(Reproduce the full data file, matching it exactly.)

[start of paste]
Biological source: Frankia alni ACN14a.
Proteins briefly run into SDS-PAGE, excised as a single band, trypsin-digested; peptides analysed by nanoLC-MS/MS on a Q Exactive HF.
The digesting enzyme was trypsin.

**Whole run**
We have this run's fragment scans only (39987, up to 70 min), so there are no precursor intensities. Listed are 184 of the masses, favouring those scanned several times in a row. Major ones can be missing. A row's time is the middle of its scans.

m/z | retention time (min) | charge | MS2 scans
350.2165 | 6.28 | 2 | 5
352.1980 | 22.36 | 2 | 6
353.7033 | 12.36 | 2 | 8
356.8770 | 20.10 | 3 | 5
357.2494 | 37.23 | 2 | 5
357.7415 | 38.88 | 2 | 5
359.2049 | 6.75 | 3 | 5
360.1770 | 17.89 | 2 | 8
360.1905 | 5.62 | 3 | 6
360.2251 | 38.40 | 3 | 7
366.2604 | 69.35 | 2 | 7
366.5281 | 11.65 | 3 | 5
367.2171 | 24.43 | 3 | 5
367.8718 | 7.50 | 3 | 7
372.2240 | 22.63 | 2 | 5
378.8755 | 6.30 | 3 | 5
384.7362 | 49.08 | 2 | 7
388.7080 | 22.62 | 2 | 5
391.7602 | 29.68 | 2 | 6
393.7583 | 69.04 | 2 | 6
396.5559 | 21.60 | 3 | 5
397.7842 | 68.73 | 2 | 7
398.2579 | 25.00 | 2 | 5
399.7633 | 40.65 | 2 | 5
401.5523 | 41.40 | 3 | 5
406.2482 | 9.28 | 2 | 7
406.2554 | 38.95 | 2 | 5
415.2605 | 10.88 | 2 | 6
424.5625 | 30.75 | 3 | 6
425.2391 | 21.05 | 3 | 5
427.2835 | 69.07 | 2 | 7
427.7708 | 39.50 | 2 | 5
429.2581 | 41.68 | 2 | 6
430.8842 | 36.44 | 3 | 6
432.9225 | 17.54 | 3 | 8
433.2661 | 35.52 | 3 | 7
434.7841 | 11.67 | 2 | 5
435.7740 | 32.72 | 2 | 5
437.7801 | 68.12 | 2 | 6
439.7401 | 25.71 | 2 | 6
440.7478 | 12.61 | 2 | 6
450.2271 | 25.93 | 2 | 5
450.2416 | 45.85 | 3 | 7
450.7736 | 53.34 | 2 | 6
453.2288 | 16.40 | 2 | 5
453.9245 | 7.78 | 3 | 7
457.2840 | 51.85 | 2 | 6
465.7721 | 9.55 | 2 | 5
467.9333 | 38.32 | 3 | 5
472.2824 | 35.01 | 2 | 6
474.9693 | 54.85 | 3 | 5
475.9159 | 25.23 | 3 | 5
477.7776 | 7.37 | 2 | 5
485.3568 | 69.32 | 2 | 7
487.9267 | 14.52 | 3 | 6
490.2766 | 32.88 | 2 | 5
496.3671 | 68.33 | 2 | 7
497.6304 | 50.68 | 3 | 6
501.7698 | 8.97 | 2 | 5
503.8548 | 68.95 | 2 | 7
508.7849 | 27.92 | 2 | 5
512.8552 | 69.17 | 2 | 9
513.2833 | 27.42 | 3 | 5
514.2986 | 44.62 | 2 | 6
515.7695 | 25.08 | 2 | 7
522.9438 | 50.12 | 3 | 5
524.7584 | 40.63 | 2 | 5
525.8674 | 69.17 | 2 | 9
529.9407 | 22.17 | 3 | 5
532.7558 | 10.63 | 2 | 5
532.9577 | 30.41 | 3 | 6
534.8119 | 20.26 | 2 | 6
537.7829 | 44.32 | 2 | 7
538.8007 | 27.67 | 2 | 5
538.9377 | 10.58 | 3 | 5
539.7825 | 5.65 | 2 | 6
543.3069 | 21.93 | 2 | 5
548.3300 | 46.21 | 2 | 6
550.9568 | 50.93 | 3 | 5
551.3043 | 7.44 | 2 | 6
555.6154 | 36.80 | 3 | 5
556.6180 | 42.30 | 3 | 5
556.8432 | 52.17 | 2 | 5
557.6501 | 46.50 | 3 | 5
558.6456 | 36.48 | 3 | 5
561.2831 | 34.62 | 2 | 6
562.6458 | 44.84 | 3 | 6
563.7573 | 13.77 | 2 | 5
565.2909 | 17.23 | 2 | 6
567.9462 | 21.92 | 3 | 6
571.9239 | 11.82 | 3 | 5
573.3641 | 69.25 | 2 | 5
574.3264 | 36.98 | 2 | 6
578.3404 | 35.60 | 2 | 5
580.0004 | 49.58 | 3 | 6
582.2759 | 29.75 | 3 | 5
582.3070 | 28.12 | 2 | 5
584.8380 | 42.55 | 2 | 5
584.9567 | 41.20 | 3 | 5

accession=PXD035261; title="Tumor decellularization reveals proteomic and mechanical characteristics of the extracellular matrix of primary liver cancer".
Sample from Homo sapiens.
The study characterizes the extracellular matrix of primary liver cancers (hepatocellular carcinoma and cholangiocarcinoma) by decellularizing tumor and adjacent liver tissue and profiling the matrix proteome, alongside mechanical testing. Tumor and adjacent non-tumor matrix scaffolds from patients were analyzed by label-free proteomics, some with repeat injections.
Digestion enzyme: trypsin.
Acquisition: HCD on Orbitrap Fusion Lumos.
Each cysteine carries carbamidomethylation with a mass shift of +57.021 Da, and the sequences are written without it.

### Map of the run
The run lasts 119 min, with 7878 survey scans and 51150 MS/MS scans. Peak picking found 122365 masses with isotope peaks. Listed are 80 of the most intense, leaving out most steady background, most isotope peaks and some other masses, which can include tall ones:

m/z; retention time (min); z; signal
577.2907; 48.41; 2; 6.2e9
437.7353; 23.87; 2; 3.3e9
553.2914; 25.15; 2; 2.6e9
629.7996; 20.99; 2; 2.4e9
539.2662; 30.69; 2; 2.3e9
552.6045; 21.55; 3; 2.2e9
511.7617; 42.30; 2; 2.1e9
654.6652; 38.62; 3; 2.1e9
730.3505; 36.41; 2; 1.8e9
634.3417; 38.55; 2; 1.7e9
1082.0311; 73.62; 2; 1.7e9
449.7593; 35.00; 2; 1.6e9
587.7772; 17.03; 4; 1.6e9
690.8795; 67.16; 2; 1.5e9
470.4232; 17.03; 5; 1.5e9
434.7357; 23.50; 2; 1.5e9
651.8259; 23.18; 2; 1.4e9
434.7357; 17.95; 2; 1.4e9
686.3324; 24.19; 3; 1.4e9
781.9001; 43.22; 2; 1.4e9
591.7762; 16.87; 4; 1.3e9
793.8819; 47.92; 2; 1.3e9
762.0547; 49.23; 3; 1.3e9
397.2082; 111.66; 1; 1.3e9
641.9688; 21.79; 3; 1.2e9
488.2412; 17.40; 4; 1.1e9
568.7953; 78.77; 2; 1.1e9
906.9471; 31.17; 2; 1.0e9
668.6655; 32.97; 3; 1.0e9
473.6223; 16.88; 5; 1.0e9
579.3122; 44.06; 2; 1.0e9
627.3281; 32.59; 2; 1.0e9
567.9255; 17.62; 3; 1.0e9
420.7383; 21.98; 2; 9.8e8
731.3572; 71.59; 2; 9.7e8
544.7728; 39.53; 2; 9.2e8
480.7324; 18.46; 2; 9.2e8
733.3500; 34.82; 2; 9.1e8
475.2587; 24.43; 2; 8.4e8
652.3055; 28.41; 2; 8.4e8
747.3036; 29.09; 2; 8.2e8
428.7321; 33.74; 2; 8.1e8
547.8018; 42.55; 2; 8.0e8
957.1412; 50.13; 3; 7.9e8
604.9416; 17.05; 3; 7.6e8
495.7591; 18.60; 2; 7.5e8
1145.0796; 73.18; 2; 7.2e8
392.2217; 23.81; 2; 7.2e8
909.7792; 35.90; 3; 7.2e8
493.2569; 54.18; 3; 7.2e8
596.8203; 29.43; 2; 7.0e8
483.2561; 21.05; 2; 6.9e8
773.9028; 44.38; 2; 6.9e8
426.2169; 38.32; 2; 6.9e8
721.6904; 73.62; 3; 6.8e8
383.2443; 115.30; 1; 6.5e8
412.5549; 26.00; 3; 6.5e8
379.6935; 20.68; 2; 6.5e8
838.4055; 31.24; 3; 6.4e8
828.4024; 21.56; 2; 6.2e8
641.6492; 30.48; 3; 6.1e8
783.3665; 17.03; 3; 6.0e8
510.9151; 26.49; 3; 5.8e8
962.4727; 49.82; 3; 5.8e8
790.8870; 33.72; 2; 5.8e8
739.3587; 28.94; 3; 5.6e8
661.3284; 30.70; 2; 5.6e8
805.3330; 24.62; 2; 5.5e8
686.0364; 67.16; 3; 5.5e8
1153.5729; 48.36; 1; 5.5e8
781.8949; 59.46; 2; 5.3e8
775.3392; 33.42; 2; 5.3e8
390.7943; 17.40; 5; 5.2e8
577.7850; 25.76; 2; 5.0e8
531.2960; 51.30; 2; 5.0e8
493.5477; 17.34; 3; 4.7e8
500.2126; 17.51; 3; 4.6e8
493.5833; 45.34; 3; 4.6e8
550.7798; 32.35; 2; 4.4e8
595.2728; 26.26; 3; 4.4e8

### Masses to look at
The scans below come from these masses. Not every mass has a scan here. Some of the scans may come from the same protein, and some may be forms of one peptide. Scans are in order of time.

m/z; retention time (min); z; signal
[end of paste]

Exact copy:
Biological source: Frankia alni ACN14a.
Proteins briefly run into SDS-PAGE, excised as a single band, trypsin-digested; peptides analysed by nanoLC-MS/MS on a Q Exactive HF.
The digesting enzyme was trypsin.

**Whole run**
We have this run's fragment scans only (39987, up to 70 min), so there are no precursor intensities. Listed are 184 of the masses, favouring those scanned several times in a row. Major ones can be missing. A row's time is the middle of its scans.

m/z | retention time (min) | charge | MS2 scans
350.2165 | 6.28 | 2 | 5
352.1980 | 22.36 | 2 | 6
353.7033 | 12.36 | 2 | 8
356.8770 | 20.10 | 3 | 5
357.2494 | 37.23 | 2 | 5
357.7415 | 38.88 | 2 | 5
359.2049 | 6.75 | 3 | 5
360.1770 | 17.89 | 2 | 8
360.1905 | 5.62 | 3 | 6
360.2251 | 38.40 | 3 | 7
366.2604 | 69.35 | 2 | 7
366.5281 | 11.65 | 3 | 5
367.2171 | 24.43 | 3 | 5
367.8718 | 7.50 | 3 | 7
372.2240 | 22.63 | 2 | 5
378.8755 | 6.30 | 3 | 5
384.7362 | 49.08 | 2 | 7
388.7080 | 22.62 | 2 | 5
391.7602 | 29.68 | 2 | 6
393.7583 | 69.04 | 2 | 6
396.5559 | 21.60 | 3 | 5
397.7842 | 68.73 | 2 | 7
398.2579 | 25.00 | 2 | 5
399.7633 | 40.65 | 2 | 5
401.5523 | 41.40 | 3 | 5
406.2482 | 9.28 | 2 | 7
406.2554 | 38.95 | 2 | 5
415.2605 | 10.88 | 2 | 6
424.5625 | 30.75 | 3 | 6
425.2391 | 21.05 | 3 | 5
427.2835 | 69.07 | 2 | 7
427.7708 | 39.50 | 2 | 5
429.2581 | 41.68 | 2 | 6
430.8842 | 36.44 | 3 | 6
432.9225 | 17.54 | 3 | 8
433.2661 | 35.52 | 3 | 7
434.7841 | 11.67 | 2 | 5
435.7740 | 32.72 | 2 | 5
437.7801 | 68.12 | 2 | 6
439.7401 | 25.71 | 2 | 6
440.7478 | 12.61 | 2 | 6
450.2271 | 25.93 | 2 | 5
450.2416 | 45.85 | 3 | 7
450.7736 | 53.34 | 2 | 6
453.2288 | 16.40 | 2 | 5
453.9245 | 7.78 | 3 | 7
457.2840 | 51.85 | 2 | 6
465.7721 | 9.55 | 2 | 5
467.9333 | 38.32 | 3 | 5
472.2824 | 35.01 | 2 | 6
474.9693 | 54.85 | 3 | 5
475.9159 | 25.23 | 3 | 5
477.7776 | 7.37 | 2 | 5
485.3568 | 69.32 | 2 | 7
487.9267 | 14.52 | 3 | 6
490.2766 | 32.88 | 2 | 5
496.3671 | 68.33 | 2 | 7
497.6304 | 50.68 | 3 | 6
501.7698 | 8.97 | 2 | 5
503.8548 | 68.95 | 2 | 7
508.7849 | 27.92 | 2 | 5
512.8552 | 69.17 | 2 | 9
513.2833 | 27.42 | 3 | 5
514.2986 | 44.62 | 2 | 6
515.7695 | 25.08 | 2 | 7
522.9438 | 50.12 | 3 | 5
524.7584 | 40.63 | 2 | 5
525.8674 | 69.17 | 2 | 9
529.9407 | 22.17 | 3 | 5
532.7558 | 10.63 | 2 | 5
532.9577 | 30.41 | 3 | 6
534.8119 | 20.26 | 2 | 6
537.7829 | 44.32 | 2 | 7
538.8007 | 27.67 | 2 | 5
538.9377 | 10.58 | 3 | 5
539.7825 | 5.65 | 2 | 6
543.3069 | 21.93 | 2 | 5
548.3300 | 46.21 | 2 | 6
550.9568 | 50.93 | 3 | 5
551.3043 | 7.44 | 2 | 6
555.6154 | 36.80 | 3 | 5
556.6180 | 42.30 | 3 | 5
556.8432 | 52.17 | 2 | 5
557.6501 | 46.50 | 3 | 5
558.6456 | 36.48 | 3 | 5
561.2831 | 34.62 | 2 | 6
562.6458 | 44.84 | 3 | 6
563.7573 | 13.77 | 2 | 5
565.2909 | 17.23 | 2 | 6
567.9462 | 21.92 | 3 | 6
571.9239 | 11.82 | 3 | 5
573.3641 | 69.25 | 2 | 5
574.3264 | 36.98 | 2 | 6
578.3404 | 35.60 | 2 | 5
580.0004 | 49.58 | 3 | 6
582.2759 | 29.75 | 3 | 5
582.3070 | 28.12 | 2 | 5
584.8380 | 42.55 | 2 | 5
584.9567 | 41.20 | 3 | 5

accession=PXD035261; title="Tumor decellularization reveals proteomic and mechanical characteristics of the extracellular matrix of primary liver cancer".
Sample from Homo sapiens.
The study characterizes the extracellular matrix of primary liver cancers (hepatocellular carcinoma and cholangiocarcinoma) by decellularizing tumor and adjacent liver tissue and profiling the matrix proteome, alongside mechanical testing. Tumor and adjacent non-tumor matrix scaffolds from patients were analyzed by label-free proteomics, some with repeat injections.
Digestion enzyme: trypsin.
Acquisition: HCD on Orbitrap Fusion Lumos.
Each cysteine carries carbamidomethylation with a mass shift of +57.021 Da, and the sequences are written without it.

### Map of the run
The run lasts 119 min, with 7878 survey scans and 51150 MS/MS scans. Peak picking found 122365 masses with isotope peaks. Listed are 80 of the most intense, leaving out most steady background, most isotope peaks and some other masses, which can include tall ones:

m/z; retention time (min); z; signal
577.2907; 48.41; 2; 6.2e9
437.7353; 23.87; 2; 3.3e9
553.2914; 25.15; 2; 2.6e9
629.7996; 20.99; 2; 2.4e9
539.2662; 30.69; 2; 2.3e9
552.6045; 21.55; 3; 2.2e9
511.7617; 42.30; 2; 2.1e9
654.6652; 38.62; 3; 2.1e9
730.3505; 36.41; 2; 1.8e9
634.3417; 38.55; 2; 1.7e9
1082.0311; 73.62; 2; 1.7e9
449.7593; 35.00; 2; 1.6e9
587.7772; 17.03; 4; 1.6e9
690.8795; 67.16; 2; 1.5e9
470.4232; 17.03; 5; 1.5e9
434.7357; 23.50; 2; 1.5e9
651.8259; 23.18; 2; 1.4e9
434.7357; 17.95; 2; 1.4e9
686.3324; 24.19; 3; 1.4e9
781.9001; 43.22; 2; 1.4e9
591.7762; 16.87; 4; 1.3e9
793.8819; 47.92; 2; 1.3e9
762.0547; 49.23; 3; 1.3e9
397.2082; 111.66; 1; 1.3e9
641.9688; 21.79; 3; 1.2e9
488.2412; 17.40; 4; 1.1e9
568.7953; 78.77; 2; 1.1e9
906.9471; 31.17; 2; 1.0e9
668.6655; 32.97; 3; 1.0e9
473.6223; 16.88; 5; 1.0e9
579.3122; 44.06; 2; 1.0e9
627.3281; 32.59; 2; 1.0e9
567.9255; 17.62; 3; 1.0e9
420.7383; 21.98; 2; 9.8e8
731.3572; 71.59; 2; 9.7e8
544.7728; 39.53; 2; 9.2e8
480.7324; 18.46; 2; 9.2e8
733.3500; 34.82; 2; 9.1e8
475.2587; 24.43; 2; 8.4e8
652.3055; 28.41; 2; 8.4e8
747.3036; 29.09; 2; 8.2e8
428.7321; 33.74; 2; 8.1e8
547.8018; 42.55; 2; 8.0e8
957.1412; 50.13; 3; 7.9e8
604.9416; 17.05; 3; 7.6e8
495.7591; 18.60; 2; 7.5e8
1145.0796; 73.18; 2; 7.2e8
392.2217; 23.81; 2; 7.2e8
909.7792; 35.90; 3; 7.2e8
493.2569; 54.18; 3; 7.2e8
596.8203; 29.43; 2; 7.0e8
483.2561; 21.05; 2; 6.9e8
773.9028; 44.38; 2; 6.9e8
426.2169; 38.32; 2; 6.9e8
721.6904; 73.62; 3; 6.8e8
383.2443; 115.30; 1; 6.5e8
412.5549; 26.00; 3; 6.5e8
379.6935; 20.68; 2; 6.5e8
838.4055; 31.24; 3; 6.4e8
828.4024; 21.56; 2; 6.2e8
641.6492; 30.48; 3; 6.1e8
783.3665; 17.03; 3; 6.0e8
510.9151; 26.49; 3; 5.8e8
962.4727; 49.82; 3; 5.8e8
790.8870; 33.72; 2; 5.8e8
739.3587; 28.94; 3; 5.6e8
661.3284; 30.70; 2; 5.6e8
805.3330; 24.62; 2; 5.5e8
686.0364; 67.16; 3; 5.5e8
1153.5729; 48.36; 1; 5.5e8
781.8949; 59.46; 2; 5.3e8
775.3392; 33.42; 2; 5.3e8
390.7943; 17.40; 5; 5.2e8
577.7850; 25.76; 2; 5.0e8
531.2960; 51.30; 2; 5.0e8
493.5477; 17.34; 3; 4.7e8
500.2126; 17.51; 3; 4.6e8
493.5833; 45.34; 3; 4.6e8
550.7798; 32.35; 2; 4.4e8
595.2728; 26.26; 3; 4.4e8

### Masses to look at
The scans below come from these masses. Not every mass has a scan here. Some of the scans may come from the same protein, and some may be forms of one peptide. Scans are in order of time.

m/z; retention time (min); z; signal